Thursday, 28 April 2022

Paprika Chicken Traybake with Fennel and Chickpeas (or Cannellini Beans), perfect for a mid-week dinner

Fennel, cream, paprika, garlic and oregano are the basis of a delicious sauce for this traybake. The delicate aniseed notes of fennel, subtly shine through this dish when cooked. When I was buying chicken pieces with no particular menu plan in mind, I took what I could buy, as chicken was still in short supply at the supermarket because of the Queensland floods and short staffing everywhere due to Covid. So I came home with three chicken legs and a chicken Maryland, which is plenty of chicken for a meal for the two of us and for leftovers the following day. When I saw this recipe a little later, it reminded me of the forgotten Chicken Maryland in the freezer, and also looked like a very tasty and easy mid-week traybake which was what I needed. The creamy fennel sauce is light but full of flavour and overall I was pretty thrilled with this meal.

Anytime is a good time to cook a traybake in my opinion, and especially when entertaining it's such an easy option, without any compromise at all on flavour. After all are there any cooks who don't appreciate being able to pop an easily assembled tray bake in the oven after a busy day? I substituted 200 g of cannellini beans which were leftover in the refrigerator instead of chick peas and they were a very tasty combination. I often have small amounts of chickpeas, lentils, barley and beans left over from other dishes, and they are often interchangeable when cooking. There is also plenty of the sauce for leftovers. Mr. HRK who is generally very hungry by dinnertime thought that being given a whole Chicken Maryland was a bit too much for him which surprised me, so when I bake this one again I'll use chicken thighs or breasts instead. However your hungry guests might appreciate a Chicken Maryland to eat.


Serves 4

4 chicken thighs, skin on and bone in, or chicken breasts, or chicken legs, or a combination ( I allow 2 pieces of chicken per person) 

 1 medium fennel bulb, (abut 380 g) chopped and trimmed

2 garlic cloves, crushed

400 g can chickpeas (garbanzos) or white cannellini beans, rinsed and drained

1 teaspoon smoked paprika

sea salt and cracked black pepper

1 cup (250 ml) chicken stock

1 cup (250 ml) pouring cream

1 tablespoon extra virgin olive oil

1/4 cup oregano leaves

Store bought Dukkah to serve


Preheat oven to 250 deg. C (485 deg. F)

Place the chopped chickpeas or cannellini beans, fennel, garlic, paprika, salt and pepper in a deep-sided roasting pan. 

Add the stock and cream and mix to combine.

With a pastry brush, coat the chicken with olive oil and sprinkle with salt and pepper. Position the chicken on top of the fennel mixture. 

Cook for 20 minutes or until the chicken is golden and cooked through.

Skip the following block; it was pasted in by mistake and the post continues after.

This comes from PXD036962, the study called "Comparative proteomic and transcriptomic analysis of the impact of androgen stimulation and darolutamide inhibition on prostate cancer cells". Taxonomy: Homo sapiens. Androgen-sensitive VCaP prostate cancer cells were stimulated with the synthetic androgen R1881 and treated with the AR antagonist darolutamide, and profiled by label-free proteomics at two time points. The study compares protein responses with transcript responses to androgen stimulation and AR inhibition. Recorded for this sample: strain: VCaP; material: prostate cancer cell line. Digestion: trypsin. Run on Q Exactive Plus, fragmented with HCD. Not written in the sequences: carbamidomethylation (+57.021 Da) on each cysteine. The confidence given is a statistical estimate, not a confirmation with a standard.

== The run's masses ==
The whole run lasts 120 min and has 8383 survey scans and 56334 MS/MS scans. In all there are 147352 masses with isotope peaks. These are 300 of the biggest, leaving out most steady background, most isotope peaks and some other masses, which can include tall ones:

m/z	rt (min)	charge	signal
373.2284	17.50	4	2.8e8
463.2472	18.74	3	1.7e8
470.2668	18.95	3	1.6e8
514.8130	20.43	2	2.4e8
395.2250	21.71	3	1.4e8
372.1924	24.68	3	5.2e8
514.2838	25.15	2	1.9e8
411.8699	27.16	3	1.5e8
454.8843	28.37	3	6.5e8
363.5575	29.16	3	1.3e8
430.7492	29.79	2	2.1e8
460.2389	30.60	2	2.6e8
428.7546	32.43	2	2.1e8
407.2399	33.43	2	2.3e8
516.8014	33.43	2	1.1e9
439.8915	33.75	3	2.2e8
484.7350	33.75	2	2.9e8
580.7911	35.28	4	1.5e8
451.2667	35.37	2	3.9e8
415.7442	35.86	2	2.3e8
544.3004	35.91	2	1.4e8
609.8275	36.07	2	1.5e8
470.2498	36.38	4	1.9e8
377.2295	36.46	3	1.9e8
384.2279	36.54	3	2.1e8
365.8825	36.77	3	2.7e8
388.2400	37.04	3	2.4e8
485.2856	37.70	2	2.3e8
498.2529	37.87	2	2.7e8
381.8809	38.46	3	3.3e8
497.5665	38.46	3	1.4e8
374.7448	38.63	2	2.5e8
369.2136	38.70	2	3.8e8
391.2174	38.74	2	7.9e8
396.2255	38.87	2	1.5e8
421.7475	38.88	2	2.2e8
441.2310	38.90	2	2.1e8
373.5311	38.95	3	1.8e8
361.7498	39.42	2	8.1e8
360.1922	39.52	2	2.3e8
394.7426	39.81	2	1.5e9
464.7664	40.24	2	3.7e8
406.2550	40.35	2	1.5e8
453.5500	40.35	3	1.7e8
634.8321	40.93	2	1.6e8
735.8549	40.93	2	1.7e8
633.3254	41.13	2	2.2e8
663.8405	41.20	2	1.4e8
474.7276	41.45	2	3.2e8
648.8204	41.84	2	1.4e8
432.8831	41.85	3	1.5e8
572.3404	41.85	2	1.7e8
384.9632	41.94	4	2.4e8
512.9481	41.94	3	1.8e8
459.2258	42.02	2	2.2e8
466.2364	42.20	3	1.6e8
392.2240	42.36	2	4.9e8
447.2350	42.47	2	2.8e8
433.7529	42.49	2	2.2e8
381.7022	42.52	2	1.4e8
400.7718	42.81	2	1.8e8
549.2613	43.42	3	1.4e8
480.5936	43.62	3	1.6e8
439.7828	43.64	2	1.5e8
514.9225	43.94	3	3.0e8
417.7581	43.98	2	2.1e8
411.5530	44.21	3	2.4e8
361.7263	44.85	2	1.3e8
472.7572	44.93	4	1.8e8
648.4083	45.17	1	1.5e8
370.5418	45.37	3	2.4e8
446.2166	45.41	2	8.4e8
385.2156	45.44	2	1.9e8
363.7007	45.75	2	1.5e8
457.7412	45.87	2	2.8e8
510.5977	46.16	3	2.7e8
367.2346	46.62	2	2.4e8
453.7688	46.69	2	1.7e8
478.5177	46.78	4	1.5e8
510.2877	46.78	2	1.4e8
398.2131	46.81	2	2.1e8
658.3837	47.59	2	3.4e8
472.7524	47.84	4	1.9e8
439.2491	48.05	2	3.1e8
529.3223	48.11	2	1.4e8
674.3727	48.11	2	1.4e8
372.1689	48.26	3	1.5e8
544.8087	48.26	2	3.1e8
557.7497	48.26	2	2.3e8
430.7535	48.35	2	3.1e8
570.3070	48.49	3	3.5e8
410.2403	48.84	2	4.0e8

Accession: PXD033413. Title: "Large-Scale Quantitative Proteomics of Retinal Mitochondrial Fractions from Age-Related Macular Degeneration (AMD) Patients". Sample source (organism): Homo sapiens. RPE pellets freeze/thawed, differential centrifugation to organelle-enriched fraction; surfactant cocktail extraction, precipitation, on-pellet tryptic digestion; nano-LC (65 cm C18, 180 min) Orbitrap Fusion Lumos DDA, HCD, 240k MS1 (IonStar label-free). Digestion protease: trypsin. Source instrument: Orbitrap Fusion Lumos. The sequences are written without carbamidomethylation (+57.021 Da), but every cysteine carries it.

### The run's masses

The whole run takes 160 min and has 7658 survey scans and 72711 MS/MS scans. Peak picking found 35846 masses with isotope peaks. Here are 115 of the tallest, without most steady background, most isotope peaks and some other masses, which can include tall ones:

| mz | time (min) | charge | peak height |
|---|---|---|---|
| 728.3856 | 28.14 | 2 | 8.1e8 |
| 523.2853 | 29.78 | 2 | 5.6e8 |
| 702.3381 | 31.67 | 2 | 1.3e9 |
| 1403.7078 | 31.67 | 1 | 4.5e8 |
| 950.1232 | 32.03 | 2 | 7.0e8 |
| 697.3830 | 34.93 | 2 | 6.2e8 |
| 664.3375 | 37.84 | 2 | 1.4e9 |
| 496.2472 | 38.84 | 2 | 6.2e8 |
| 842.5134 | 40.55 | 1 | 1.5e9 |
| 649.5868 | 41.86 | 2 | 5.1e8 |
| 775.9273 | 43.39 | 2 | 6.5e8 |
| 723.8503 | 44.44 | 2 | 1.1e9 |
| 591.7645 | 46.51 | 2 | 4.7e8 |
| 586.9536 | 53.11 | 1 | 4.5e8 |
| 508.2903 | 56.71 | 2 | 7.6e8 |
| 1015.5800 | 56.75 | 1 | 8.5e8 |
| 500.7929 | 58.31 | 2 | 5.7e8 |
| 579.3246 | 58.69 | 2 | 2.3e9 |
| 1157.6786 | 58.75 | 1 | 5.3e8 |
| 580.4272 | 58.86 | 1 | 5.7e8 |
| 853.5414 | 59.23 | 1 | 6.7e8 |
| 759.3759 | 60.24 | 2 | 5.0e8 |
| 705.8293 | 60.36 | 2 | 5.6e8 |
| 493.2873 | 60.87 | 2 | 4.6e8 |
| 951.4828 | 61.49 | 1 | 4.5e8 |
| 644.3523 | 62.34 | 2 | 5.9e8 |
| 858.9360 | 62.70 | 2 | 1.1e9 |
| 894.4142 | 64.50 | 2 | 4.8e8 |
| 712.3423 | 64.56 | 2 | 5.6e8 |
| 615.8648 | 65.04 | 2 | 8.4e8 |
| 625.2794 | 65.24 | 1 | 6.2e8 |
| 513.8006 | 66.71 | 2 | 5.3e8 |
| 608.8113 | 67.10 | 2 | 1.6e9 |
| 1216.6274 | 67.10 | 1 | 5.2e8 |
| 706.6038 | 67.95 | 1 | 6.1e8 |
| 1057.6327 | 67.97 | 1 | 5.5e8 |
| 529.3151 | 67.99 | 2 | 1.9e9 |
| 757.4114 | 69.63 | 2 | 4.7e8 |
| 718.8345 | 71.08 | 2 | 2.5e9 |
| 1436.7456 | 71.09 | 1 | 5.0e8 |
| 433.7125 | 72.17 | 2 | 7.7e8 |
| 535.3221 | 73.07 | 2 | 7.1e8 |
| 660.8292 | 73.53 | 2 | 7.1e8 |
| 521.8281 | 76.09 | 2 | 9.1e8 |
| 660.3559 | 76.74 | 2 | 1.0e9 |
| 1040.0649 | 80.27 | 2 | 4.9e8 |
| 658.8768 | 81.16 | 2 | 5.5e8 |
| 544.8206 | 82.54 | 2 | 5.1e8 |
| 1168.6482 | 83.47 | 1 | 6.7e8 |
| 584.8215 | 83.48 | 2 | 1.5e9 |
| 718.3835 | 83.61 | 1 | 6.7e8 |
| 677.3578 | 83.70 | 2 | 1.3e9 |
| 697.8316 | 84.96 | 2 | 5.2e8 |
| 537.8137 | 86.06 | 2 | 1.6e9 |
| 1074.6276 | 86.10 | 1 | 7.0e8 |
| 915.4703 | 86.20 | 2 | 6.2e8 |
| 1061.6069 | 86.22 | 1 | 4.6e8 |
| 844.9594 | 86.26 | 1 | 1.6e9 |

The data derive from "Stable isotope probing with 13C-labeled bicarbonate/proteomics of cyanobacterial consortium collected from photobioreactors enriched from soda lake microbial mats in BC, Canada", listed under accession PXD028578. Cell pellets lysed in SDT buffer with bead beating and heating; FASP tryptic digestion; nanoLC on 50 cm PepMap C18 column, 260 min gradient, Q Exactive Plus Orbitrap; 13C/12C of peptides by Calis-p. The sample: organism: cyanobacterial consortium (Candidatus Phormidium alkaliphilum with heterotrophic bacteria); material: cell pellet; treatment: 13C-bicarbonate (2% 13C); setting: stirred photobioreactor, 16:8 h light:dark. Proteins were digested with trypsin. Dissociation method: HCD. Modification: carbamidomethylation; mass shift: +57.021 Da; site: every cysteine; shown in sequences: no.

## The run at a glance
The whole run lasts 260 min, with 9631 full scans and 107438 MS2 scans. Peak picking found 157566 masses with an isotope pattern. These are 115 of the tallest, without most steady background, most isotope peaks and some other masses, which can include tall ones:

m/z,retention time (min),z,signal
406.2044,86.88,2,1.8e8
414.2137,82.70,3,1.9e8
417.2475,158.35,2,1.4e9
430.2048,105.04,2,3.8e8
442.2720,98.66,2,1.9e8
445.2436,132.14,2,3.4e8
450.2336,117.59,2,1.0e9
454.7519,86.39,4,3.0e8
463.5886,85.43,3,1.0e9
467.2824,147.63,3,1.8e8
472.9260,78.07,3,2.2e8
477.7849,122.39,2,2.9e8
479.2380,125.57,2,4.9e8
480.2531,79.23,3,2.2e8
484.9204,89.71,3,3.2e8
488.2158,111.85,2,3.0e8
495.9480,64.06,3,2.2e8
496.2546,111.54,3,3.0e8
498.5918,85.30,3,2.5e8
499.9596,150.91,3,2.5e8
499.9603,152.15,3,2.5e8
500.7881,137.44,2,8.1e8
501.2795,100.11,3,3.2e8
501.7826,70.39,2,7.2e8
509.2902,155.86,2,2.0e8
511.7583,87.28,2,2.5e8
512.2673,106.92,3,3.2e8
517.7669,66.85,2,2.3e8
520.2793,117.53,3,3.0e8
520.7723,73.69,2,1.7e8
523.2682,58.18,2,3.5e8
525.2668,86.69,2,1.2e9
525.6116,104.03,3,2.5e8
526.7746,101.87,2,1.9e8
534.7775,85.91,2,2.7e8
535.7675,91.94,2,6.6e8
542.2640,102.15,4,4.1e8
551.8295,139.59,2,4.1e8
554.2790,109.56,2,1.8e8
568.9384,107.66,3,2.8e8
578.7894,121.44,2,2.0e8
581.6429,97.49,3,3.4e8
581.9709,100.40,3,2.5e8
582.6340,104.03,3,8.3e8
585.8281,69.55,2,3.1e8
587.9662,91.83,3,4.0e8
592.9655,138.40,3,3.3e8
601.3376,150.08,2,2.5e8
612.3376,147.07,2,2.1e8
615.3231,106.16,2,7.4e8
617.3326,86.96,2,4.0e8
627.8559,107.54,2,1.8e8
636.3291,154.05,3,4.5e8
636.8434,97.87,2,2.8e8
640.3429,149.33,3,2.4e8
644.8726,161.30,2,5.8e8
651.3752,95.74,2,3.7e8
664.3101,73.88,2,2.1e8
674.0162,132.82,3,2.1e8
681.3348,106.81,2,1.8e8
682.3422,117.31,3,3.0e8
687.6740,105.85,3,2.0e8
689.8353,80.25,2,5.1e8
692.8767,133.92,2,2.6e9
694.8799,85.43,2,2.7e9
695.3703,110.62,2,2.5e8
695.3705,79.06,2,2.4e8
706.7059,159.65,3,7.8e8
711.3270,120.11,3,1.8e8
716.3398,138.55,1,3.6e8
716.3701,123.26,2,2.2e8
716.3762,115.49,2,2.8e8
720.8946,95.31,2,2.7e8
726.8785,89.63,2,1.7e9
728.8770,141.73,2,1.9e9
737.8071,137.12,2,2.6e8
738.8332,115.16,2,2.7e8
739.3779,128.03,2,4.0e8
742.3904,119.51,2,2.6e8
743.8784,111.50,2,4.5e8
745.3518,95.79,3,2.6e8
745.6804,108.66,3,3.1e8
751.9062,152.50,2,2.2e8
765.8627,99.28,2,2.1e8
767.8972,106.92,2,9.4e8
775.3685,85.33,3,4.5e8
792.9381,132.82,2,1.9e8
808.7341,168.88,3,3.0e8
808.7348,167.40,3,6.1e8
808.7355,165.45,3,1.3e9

To serve, sprinkle with fresh oregano and dukkah. This Native saltbush dukkah was a gift from our good friends,and was very tasty sprinkled over the chicken.

This recipe is originally from the very clever Australian cook, #Donna Hay, however I have changed a few things as we do.

We have  a vegetable garden growing well throughout Winter most years, and those of you reading this who live in the Northern Hemisphere will quietly chuckle when you realise that when you are busily starting to plant in your Spring after a very cold Winter, we are planting over here in Autumn. Summer is too hot here to grow most vegetables. This dish has reminded me to plant some fennel and dill in my garden for this Winter, as whilst I have managed to grow fennel before, it's not a vegetable crop that the tropics or sub-tropics is known for. Once the humidity of Spring and Summer starts, the fennel and dill crops develop a white powdered mildew, which is always very disappointing. However fennel thrives in the Mediterranean.

Warm wishes,



  1. This sounds and looks lovely with anise note from the fennel seeds and the chicken thighs look so tender and juicy. Totally right up my alley.

    1. Thanks Angie, I was really happy with this recipe

  2. Thank you for once again posting such a delicious recipe. So appreciate the time and effort you devote to your blog and even though I am in my mid-eighties you never fail to inspire me and give me new ideas to try.
    Many thanks

    1. So great to hear from you, I'm so happy you are enjoying my blog so much. Take care.

  3. I don't use fennel that much, but it's not for a specific reason. I just don't think about it. This fennel sauce looks so creamy and delicious, though! And everyone appreciates an easy mid-week meal like this one. Well done! Also, interesting note about how we're both planting at the same time. I do love to garden!

    1. Thanks so much David, I love cooking with fennel, and when I see it I buy it, adds flavour and crunch to so many dishes.

  4. Beautiful dish, Pauline! And, though it is near summer here, I’d be willing to heat up the kitchen for this!

    1. David, I know what you mean, I just cook later in summer, this dish is quite light to eat though. Thanks so much

  5. i don't know why but we just never eat fennel! I don't mind it at all but i just never think to cook with it. LOve a traybake! FUnny how hard it is to get chicken marylands. they never have them when i'm looking. yes i think the planting thing is funny too. and how May weather in Qld is about the same as English summers...


    1. I think fennel is still quite a new vegetable for us as well, it certainly wasn't on our table when I was growing up. So beautiful with Mediterranean style foods. Thanks for your comment Sherry.

  6. not sure my comment went thru. just saying i love a traybake and how i don't cook with fennel. no good reason why not! :-)

  7. It did go through Sherry, must have been just a bit slow.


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